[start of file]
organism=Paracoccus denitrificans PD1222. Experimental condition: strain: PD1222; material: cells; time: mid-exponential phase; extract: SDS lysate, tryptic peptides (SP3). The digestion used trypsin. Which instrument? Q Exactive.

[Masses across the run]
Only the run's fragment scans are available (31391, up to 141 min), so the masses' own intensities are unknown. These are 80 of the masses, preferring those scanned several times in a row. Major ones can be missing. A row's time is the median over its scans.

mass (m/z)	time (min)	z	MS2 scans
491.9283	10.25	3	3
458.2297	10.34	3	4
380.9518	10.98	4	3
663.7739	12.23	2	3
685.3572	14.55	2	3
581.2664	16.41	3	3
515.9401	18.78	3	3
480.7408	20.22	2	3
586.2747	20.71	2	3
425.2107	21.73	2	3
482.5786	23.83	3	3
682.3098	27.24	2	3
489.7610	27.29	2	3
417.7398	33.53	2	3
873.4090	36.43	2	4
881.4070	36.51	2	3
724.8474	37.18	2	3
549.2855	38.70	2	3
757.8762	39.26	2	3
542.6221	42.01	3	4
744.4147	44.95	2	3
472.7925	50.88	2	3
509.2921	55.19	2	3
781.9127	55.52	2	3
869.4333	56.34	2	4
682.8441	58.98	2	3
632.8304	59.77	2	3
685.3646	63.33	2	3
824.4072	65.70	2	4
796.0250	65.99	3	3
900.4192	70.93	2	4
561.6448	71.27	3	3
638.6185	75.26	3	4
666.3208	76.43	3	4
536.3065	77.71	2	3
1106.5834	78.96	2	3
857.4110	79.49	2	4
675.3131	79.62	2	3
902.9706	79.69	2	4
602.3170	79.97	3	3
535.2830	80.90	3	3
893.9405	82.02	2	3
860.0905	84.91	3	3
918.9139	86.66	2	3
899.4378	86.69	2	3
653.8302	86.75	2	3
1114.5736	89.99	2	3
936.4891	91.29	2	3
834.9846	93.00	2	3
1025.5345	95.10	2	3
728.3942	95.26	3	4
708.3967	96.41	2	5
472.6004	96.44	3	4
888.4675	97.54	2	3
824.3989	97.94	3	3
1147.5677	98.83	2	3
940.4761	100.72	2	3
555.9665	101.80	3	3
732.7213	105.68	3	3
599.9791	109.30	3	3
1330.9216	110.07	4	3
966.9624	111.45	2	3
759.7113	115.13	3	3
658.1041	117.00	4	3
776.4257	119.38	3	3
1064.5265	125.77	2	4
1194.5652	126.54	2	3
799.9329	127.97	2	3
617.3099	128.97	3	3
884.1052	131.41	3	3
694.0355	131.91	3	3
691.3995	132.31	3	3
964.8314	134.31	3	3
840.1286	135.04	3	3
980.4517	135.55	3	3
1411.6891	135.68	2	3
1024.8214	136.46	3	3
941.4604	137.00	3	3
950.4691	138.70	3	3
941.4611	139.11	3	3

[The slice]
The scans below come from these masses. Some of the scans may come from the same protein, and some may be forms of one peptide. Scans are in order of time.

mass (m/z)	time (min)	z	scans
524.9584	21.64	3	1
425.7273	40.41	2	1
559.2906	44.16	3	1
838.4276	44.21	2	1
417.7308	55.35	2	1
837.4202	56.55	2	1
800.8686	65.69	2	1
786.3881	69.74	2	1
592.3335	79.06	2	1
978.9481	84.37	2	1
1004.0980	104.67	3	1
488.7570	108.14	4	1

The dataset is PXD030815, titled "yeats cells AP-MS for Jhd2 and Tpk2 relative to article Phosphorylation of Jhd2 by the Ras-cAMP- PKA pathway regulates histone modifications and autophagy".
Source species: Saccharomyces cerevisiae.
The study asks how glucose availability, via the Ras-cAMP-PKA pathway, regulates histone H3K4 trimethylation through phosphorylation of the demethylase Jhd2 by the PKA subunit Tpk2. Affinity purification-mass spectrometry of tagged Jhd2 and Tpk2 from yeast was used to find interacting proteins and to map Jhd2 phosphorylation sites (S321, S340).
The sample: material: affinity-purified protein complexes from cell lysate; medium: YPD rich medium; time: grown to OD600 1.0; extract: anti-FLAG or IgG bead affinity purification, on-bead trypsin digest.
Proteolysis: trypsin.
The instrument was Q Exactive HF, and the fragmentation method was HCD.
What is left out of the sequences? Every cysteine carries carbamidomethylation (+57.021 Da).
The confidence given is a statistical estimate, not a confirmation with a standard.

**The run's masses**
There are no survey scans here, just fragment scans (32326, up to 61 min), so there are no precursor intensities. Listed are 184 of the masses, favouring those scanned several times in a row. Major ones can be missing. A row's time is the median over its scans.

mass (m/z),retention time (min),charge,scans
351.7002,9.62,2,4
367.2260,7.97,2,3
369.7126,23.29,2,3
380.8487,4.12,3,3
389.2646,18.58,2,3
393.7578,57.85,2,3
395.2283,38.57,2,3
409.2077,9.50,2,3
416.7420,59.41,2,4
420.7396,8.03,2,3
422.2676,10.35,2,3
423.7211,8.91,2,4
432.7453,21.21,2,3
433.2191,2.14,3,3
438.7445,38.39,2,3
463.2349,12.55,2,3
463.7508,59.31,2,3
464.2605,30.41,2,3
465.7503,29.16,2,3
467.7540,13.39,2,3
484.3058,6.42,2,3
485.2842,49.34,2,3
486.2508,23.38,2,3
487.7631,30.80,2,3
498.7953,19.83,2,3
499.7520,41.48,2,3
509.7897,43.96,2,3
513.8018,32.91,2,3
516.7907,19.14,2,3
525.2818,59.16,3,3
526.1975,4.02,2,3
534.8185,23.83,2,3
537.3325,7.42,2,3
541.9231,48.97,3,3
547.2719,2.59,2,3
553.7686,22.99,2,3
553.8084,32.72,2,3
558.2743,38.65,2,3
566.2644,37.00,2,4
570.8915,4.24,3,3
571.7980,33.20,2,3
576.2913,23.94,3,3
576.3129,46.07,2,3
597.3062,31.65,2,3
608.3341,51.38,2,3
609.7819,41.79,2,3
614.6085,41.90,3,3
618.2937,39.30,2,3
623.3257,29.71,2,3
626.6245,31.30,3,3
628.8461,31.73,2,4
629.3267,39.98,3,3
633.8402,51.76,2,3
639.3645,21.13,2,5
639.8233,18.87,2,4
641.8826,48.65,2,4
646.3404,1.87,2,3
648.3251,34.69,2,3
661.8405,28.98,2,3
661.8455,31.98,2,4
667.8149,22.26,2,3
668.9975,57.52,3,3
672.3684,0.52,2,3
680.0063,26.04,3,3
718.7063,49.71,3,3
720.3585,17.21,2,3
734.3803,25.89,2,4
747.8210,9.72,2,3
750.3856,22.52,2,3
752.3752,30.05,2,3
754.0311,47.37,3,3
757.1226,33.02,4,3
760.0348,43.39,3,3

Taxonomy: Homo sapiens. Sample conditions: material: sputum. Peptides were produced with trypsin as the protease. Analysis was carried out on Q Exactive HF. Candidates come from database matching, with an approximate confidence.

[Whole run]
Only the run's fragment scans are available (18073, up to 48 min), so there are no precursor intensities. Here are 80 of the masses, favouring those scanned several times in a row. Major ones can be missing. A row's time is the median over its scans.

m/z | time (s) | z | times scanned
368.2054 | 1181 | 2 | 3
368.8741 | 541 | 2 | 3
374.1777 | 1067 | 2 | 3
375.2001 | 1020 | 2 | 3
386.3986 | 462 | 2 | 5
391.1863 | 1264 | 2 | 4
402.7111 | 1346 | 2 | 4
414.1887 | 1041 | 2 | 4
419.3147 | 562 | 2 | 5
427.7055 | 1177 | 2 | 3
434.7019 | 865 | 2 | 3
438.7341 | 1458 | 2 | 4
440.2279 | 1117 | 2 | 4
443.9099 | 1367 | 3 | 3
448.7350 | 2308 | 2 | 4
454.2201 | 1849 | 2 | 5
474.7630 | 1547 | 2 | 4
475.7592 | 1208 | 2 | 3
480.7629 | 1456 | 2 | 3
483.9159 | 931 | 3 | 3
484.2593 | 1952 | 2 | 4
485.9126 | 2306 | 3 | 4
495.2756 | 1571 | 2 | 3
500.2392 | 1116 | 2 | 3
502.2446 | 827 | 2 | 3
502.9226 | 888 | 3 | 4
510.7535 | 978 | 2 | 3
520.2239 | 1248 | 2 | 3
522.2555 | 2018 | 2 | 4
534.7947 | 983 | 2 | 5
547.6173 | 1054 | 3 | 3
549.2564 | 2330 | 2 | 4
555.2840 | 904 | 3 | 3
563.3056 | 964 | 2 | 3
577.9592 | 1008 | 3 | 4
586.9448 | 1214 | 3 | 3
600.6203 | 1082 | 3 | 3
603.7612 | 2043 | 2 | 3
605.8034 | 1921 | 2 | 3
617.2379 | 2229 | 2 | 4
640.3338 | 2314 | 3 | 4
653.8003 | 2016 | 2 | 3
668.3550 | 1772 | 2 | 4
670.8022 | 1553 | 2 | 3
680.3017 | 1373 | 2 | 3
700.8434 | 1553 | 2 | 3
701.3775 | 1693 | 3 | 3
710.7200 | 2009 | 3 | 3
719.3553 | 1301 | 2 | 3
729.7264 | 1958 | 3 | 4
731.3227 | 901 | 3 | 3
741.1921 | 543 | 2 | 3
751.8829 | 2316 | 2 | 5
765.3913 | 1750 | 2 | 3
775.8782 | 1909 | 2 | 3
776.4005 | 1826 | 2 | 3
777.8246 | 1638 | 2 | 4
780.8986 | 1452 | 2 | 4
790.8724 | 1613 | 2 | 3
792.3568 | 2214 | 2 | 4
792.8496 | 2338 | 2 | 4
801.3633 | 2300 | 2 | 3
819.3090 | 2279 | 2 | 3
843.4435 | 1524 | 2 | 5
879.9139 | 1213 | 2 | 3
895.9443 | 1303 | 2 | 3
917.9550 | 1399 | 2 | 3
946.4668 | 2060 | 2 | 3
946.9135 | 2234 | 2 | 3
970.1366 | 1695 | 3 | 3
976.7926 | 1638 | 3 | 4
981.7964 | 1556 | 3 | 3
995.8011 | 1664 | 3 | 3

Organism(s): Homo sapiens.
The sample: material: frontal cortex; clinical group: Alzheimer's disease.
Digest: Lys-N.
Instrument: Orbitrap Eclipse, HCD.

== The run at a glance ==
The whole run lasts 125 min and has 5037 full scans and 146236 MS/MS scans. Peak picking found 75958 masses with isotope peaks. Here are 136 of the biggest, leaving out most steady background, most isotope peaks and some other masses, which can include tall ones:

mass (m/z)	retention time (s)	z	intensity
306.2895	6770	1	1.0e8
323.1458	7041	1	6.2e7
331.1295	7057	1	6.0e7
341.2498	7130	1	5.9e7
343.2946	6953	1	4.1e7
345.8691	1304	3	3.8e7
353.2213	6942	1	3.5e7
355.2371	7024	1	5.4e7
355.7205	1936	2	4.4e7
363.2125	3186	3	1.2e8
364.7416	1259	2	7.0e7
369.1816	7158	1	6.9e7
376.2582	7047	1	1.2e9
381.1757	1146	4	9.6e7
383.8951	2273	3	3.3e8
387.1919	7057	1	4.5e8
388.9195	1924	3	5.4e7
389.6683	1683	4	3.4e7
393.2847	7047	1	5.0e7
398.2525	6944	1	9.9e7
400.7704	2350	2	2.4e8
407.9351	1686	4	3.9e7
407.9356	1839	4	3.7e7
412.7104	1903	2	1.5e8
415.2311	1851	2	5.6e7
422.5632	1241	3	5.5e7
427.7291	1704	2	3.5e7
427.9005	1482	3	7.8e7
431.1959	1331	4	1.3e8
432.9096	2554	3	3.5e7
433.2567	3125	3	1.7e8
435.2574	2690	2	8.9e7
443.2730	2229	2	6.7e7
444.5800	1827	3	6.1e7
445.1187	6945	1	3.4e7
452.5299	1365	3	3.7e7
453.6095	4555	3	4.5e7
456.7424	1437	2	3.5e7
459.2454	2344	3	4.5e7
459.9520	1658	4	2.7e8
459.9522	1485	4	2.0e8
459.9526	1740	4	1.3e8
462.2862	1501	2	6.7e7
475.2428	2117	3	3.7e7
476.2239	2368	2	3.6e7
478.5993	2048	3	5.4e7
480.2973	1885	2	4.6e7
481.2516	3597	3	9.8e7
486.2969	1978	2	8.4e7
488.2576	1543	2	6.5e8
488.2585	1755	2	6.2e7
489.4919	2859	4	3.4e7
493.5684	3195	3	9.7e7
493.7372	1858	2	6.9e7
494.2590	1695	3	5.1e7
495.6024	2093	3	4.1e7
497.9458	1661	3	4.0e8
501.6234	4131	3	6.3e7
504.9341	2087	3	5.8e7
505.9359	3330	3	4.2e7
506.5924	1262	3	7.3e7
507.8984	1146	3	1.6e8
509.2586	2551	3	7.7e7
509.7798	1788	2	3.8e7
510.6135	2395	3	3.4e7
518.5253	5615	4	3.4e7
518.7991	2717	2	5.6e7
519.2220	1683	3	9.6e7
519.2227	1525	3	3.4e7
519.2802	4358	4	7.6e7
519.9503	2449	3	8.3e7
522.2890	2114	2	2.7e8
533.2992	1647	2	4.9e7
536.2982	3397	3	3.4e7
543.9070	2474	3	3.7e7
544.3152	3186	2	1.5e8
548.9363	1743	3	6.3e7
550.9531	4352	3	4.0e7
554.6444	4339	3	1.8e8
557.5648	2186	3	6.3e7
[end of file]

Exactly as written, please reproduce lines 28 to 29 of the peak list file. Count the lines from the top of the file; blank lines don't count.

781.9127	55.52	2	3
869.4333	56.34	2	4